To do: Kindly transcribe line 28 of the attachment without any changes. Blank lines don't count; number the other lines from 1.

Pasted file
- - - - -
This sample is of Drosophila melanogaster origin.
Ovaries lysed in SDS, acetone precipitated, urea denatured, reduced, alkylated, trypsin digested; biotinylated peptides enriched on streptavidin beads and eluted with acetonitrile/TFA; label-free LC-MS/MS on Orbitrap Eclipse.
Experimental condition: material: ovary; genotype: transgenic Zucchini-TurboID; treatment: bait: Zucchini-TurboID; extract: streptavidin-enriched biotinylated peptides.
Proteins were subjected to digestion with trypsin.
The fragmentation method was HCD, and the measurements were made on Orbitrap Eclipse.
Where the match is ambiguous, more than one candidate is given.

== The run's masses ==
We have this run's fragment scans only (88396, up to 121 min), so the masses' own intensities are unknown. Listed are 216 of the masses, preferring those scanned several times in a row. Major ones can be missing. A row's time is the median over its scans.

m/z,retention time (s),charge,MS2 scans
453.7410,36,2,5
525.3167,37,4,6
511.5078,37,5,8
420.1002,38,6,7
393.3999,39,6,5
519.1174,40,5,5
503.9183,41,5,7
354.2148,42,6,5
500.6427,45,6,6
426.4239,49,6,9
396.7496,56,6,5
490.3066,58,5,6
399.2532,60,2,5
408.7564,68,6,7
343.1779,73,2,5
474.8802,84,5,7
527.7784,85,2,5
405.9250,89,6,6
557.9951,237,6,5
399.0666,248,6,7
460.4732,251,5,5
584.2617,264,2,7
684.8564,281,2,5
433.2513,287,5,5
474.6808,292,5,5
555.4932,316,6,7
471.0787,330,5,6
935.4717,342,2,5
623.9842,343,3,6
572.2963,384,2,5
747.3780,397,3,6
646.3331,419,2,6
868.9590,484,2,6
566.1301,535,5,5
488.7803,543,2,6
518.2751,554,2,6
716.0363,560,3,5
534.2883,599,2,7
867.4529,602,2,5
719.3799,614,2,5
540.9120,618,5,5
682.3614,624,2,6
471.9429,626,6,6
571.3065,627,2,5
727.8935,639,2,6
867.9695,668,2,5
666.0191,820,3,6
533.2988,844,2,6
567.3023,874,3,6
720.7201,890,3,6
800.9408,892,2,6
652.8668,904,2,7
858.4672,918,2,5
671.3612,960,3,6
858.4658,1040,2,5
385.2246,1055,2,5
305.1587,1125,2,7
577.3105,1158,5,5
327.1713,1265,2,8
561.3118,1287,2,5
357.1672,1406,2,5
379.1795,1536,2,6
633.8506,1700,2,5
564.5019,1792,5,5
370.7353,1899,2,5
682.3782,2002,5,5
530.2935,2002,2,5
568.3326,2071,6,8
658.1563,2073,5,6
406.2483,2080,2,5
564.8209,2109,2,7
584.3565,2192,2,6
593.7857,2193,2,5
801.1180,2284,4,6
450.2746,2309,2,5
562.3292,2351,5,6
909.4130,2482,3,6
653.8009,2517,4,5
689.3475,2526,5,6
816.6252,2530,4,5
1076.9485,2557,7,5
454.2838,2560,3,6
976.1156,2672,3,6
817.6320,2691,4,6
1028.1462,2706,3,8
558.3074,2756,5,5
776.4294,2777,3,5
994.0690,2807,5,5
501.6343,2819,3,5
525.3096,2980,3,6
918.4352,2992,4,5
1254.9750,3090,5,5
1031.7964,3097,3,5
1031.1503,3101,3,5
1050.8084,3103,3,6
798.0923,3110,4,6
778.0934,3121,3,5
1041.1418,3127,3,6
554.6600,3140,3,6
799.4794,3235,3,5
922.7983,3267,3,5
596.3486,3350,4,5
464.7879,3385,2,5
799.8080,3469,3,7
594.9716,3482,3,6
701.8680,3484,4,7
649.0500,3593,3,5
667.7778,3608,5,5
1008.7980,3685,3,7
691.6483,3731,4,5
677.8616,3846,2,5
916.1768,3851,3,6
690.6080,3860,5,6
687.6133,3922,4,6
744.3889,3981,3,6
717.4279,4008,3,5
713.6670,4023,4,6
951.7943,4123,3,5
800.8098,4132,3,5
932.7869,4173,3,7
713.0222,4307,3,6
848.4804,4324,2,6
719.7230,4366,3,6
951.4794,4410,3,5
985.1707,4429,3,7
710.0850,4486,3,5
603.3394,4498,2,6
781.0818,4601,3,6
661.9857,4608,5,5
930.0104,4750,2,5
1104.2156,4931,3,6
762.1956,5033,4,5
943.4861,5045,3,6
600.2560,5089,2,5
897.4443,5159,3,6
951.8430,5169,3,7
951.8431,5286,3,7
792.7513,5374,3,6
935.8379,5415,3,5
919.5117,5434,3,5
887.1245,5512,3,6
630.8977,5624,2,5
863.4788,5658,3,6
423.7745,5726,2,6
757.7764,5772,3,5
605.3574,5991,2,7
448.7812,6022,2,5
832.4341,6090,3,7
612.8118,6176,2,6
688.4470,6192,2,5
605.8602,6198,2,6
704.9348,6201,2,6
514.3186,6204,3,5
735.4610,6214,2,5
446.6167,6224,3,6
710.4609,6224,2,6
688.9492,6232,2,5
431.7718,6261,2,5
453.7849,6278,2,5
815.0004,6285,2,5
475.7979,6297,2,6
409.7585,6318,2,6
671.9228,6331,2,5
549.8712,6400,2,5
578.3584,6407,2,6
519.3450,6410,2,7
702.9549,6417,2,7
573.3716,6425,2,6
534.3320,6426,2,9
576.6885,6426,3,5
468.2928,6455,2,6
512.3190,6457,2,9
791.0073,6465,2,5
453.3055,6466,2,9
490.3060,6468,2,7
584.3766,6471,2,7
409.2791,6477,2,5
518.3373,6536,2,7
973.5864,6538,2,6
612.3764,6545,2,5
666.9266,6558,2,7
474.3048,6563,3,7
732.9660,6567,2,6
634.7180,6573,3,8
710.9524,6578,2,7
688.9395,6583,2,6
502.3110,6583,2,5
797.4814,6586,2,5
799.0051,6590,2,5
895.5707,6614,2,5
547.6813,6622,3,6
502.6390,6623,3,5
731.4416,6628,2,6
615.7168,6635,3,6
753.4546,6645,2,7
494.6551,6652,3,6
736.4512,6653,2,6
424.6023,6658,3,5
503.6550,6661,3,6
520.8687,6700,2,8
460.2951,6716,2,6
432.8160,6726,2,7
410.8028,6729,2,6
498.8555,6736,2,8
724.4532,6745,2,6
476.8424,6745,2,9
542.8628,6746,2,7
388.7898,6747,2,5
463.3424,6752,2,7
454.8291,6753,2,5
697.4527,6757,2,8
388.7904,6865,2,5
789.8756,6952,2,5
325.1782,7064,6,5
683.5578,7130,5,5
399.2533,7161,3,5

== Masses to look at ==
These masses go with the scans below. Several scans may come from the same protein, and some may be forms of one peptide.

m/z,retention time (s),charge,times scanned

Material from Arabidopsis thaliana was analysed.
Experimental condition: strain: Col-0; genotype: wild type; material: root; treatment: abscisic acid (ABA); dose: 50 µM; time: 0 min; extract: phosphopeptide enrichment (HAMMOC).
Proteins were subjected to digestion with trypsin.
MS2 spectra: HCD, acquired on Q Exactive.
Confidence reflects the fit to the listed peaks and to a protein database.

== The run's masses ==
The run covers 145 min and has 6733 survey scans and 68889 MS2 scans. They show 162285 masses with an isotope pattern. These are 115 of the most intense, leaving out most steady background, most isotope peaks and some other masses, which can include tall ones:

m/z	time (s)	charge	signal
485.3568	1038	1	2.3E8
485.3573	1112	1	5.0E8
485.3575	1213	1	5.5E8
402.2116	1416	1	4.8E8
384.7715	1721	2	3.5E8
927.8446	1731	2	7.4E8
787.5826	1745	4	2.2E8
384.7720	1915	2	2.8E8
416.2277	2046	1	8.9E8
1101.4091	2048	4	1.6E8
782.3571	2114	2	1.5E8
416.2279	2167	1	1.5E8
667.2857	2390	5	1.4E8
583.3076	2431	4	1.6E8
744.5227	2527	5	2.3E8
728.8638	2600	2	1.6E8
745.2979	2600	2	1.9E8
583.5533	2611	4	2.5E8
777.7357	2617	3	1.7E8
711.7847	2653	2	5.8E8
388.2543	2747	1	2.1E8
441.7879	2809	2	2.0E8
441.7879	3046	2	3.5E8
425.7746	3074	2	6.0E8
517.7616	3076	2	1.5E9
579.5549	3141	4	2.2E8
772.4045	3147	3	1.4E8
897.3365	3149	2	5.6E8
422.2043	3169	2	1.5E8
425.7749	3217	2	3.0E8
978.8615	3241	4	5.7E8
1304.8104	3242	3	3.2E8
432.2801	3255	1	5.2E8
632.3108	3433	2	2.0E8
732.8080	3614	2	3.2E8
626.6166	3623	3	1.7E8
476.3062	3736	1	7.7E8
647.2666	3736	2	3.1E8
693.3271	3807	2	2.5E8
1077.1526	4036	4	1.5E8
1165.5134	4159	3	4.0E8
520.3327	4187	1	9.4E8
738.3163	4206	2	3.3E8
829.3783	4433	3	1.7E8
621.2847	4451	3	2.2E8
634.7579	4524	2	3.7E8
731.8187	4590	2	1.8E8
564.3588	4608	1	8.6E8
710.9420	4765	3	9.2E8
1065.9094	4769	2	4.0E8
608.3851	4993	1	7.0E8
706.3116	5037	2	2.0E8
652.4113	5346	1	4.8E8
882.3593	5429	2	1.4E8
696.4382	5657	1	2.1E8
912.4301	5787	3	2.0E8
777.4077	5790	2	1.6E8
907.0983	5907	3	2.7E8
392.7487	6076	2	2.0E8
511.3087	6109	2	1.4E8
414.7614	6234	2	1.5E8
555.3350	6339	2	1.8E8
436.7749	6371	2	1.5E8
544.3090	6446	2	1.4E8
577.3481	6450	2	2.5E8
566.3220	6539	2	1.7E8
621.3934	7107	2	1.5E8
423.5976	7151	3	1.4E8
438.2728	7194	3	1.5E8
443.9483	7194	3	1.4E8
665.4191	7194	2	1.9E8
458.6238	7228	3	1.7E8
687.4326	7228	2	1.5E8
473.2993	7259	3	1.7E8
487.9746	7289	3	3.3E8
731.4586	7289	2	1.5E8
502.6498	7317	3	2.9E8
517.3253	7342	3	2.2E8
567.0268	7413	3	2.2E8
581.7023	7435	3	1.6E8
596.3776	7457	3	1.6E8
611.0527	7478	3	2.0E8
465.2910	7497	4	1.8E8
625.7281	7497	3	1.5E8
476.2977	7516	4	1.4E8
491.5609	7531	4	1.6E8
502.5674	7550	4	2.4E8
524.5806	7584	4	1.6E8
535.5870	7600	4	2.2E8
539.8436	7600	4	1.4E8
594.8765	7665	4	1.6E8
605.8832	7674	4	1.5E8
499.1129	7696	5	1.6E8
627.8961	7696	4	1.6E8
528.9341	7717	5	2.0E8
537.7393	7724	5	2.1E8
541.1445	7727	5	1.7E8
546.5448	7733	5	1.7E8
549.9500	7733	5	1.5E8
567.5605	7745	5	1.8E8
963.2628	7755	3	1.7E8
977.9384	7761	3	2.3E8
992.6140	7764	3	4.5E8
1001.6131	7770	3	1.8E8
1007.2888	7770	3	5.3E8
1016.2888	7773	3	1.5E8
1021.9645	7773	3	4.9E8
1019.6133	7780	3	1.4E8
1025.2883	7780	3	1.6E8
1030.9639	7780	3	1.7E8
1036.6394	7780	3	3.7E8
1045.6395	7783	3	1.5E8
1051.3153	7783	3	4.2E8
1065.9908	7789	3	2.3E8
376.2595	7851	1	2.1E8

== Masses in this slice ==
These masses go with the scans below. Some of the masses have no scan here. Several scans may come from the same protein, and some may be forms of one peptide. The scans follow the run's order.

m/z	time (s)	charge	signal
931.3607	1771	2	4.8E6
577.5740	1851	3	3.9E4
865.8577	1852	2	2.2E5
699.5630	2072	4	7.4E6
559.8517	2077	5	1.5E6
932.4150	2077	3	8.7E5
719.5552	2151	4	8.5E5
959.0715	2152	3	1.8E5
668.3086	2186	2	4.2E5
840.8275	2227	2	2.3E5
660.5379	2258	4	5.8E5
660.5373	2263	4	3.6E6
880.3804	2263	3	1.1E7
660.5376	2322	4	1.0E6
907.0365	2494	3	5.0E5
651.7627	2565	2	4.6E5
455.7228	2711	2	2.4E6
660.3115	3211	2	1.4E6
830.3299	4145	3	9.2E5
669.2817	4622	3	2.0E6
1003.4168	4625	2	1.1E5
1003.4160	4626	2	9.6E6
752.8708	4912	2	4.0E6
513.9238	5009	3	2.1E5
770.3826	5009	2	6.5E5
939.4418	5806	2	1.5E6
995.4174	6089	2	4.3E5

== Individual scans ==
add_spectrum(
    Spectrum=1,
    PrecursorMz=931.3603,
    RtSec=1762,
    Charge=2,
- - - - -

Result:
557.9951,237,6,5